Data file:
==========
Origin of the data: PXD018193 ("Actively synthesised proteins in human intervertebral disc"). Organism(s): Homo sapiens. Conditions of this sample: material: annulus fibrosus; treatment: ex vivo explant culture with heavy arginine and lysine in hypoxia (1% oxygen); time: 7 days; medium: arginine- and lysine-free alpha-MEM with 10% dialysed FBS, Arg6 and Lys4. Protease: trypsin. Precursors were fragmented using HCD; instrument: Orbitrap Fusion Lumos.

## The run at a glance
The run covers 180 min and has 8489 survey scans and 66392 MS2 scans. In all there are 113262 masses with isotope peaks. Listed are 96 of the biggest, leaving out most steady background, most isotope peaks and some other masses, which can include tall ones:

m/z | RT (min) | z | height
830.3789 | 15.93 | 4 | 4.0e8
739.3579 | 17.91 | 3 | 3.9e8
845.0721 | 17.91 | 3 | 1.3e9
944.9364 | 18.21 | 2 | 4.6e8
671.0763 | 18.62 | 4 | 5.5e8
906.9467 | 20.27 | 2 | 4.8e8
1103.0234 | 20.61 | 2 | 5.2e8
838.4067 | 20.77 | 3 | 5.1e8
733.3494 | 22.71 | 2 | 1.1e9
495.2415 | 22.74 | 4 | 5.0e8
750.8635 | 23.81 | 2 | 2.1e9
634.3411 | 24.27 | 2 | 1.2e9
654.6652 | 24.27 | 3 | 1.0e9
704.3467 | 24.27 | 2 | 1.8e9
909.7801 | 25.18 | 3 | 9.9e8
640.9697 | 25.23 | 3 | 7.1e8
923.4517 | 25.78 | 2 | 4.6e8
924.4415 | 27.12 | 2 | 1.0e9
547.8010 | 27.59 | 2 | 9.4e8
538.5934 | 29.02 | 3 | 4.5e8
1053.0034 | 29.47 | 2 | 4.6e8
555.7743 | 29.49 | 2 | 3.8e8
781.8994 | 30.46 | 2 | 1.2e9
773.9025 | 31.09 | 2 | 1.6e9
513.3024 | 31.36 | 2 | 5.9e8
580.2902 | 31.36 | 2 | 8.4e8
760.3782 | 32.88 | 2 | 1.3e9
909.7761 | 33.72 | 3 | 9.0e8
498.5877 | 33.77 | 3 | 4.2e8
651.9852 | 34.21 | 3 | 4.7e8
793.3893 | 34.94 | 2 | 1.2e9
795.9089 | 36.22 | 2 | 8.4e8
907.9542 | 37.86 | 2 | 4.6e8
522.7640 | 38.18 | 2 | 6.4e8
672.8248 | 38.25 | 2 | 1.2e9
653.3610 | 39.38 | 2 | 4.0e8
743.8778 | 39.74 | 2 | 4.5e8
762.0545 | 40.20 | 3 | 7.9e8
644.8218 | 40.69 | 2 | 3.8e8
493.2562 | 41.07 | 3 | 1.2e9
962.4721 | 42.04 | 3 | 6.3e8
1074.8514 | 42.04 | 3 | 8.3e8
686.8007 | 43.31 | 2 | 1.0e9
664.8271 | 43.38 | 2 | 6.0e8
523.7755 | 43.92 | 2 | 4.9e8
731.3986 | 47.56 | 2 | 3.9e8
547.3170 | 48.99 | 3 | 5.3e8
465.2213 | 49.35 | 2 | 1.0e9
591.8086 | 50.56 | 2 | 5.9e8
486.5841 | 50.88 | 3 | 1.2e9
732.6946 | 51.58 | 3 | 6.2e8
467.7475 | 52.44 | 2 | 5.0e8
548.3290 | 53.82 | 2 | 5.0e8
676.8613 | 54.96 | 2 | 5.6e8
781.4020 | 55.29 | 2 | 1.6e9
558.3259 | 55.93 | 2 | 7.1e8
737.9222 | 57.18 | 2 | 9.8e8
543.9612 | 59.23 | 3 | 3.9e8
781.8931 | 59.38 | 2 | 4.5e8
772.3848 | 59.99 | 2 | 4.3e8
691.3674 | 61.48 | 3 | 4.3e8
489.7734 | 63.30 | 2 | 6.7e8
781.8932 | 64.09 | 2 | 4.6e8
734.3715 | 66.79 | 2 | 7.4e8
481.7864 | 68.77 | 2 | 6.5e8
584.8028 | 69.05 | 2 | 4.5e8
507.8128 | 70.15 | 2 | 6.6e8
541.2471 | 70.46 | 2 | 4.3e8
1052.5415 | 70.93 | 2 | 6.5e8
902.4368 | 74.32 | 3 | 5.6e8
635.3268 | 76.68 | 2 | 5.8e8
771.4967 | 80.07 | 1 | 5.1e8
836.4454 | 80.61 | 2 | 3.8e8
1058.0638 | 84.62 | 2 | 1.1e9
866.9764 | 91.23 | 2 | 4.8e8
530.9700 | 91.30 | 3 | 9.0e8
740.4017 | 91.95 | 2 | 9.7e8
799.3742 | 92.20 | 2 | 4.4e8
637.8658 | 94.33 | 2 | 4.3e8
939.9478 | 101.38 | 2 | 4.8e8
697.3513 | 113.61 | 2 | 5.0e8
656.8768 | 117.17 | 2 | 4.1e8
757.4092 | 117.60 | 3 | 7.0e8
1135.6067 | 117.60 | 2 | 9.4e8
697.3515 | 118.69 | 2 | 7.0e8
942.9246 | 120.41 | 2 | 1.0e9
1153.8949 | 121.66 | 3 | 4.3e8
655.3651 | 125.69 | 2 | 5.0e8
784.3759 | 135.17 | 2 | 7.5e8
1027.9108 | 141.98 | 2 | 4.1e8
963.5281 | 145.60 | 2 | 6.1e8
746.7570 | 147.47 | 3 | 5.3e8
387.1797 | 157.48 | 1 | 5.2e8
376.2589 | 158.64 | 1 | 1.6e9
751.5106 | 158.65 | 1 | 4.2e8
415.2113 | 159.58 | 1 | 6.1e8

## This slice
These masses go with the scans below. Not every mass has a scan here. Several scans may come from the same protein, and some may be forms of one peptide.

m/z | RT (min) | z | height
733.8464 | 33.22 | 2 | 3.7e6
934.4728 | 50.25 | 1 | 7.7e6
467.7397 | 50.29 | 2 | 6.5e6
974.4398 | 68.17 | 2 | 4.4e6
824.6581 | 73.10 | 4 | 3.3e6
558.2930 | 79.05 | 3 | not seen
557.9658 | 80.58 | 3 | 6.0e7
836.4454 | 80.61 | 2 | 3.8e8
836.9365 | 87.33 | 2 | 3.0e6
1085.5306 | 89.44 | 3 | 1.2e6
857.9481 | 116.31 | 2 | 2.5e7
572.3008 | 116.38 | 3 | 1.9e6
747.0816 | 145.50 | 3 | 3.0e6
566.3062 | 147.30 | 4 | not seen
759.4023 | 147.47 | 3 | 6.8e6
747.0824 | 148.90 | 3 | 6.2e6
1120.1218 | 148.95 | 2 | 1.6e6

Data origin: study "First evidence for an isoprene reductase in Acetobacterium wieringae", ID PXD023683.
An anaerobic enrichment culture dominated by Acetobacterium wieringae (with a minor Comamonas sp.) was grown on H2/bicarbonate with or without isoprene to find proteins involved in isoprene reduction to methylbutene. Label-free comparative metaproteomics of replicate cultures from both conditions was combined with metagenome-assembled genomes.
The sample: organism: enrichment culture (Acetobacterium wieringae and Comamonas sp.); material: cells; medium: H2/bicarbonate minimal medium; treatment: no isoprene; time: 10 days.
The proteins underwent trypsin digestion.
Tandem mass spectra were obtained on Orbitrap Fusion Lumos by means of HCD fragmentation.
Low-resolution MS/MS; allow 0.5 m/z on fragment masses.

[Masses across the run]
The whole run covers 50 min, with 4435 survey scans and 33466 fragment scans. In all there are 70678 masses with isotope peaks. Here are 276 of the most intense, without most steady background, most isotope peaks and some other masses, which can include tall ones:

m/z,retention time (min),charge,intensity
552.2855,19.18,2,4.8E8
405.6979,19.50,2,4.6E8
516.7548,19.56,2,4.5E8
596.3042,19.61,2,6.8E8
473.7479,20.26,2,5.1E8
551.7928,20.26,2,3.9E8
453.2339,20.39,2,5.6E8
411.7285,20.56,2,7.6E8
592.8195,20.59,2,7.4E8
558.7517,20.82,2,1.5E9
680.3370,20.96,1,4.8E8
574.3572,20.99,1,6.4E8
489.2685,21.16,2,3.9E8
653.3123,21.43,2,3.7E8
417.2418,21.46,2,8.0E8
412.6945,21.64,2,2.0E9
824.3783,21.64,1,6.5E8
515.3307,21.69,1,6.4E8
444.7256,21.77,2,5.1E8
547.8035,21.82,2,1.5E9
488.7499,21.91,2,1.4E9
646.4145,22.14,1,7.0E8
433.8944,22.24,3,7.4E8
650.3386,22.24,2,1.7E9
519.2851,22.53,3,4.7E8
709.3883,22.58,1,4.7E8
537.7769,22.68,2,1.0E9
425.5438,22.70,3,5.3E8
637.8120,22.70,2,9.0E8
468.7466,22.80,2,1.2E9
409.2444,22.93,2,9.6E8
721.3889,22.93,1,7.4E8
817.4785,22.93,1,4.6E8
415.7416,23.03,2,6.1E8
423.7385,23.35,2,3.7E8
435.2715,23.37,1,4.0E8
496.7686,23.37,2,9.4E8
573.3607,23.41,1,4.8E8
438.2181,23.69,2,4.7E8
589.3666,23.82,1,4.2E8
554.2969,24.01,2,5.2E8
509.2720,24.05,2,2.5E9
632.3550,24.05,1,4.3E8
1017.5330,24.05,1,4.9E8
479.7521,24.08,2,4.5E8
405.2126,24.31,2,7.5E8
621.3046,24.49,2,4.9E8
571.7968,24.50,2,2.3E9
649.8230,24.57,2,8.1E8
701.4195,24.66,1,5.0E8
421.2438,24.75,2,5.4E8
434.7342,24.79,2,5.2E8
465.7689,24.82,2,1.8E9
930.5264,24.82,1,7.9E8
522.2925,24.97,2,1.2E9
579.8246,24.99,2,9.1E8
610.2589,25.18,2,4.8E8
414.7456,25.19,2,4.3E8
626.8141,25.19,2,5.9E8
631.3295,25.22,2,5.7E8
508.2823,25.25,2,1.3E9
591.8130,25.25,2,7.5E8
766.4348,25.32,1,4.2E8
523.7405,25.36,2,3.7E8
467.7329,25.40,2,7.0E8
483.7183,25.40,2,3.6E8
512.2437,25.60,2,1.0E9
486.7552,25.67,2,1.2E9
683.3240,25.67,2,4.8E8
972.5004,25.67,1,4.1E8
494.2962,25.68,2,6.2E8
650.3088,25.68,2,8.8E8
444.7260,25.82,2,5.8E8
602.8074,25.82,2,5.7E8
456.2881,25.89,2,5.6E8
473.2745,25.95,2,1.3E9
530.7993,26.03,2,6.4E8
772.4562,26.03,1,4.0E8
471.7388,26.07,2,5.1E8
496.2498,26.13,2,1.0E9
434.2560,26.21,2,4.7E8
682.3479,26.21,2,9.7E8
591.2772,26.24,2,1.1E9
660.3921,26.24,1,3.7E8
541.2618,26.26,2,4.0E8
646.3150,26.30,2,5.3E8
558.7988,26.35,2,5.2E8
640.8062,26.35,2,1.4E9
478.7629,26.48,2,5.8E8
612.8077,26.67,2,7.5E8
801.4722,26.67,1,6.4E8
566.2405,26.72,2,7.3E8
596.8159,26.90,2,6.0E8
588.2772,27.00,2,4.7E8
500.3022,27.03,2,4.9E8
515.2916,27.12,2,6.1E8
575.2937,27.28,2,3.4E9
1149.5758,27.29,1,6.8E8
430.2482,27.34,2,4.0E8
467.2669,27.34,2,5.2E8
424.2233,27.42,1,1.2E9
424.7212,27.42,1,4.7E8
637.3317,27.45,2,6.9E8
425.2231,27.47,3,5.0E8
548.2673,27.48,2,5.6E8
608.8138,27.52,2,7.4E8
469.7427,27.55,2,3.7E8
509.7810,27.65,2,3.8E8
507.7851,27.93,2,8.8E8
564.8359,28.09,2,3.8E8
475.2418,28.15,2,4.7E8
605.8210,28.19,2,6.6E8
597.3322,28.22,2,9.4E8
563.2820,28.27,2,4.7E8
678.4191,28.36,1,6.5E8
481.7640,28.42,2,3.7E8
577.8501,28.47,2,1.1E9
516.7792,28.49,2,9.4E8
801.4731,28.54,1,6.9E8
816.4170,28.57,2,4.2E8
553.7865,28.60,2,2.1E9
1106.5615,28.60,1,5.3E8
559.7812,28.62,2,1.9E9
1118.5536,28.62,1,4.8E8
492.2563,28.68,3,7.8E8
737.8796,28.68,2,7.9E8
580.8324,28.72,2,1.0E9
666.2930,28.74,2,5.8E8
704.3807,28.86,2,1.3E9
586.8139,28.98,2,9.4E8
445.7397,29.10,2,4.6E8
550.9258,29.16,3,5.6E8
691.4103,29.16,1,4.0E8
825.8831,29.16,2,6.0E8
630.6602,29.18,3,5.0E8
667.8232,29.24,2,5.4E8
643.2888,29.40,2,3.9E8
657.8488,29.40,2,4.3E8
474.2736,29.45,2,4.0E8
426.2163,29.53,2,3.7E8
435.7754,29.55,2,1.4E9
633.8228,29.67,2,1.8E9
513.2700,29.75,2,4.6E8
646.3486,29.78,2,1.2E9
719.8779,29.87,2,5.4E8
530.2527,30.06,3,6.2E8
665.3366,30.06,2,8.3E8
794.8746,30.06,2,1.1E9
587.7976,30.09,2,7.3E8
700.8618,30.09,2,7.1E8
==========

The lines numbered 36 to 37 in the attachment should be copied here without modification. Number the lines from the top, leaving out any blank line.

795.9089 | 36.22 | 2 | 8.4e8
907.9542 | 37.86 | 2 | 4.6e8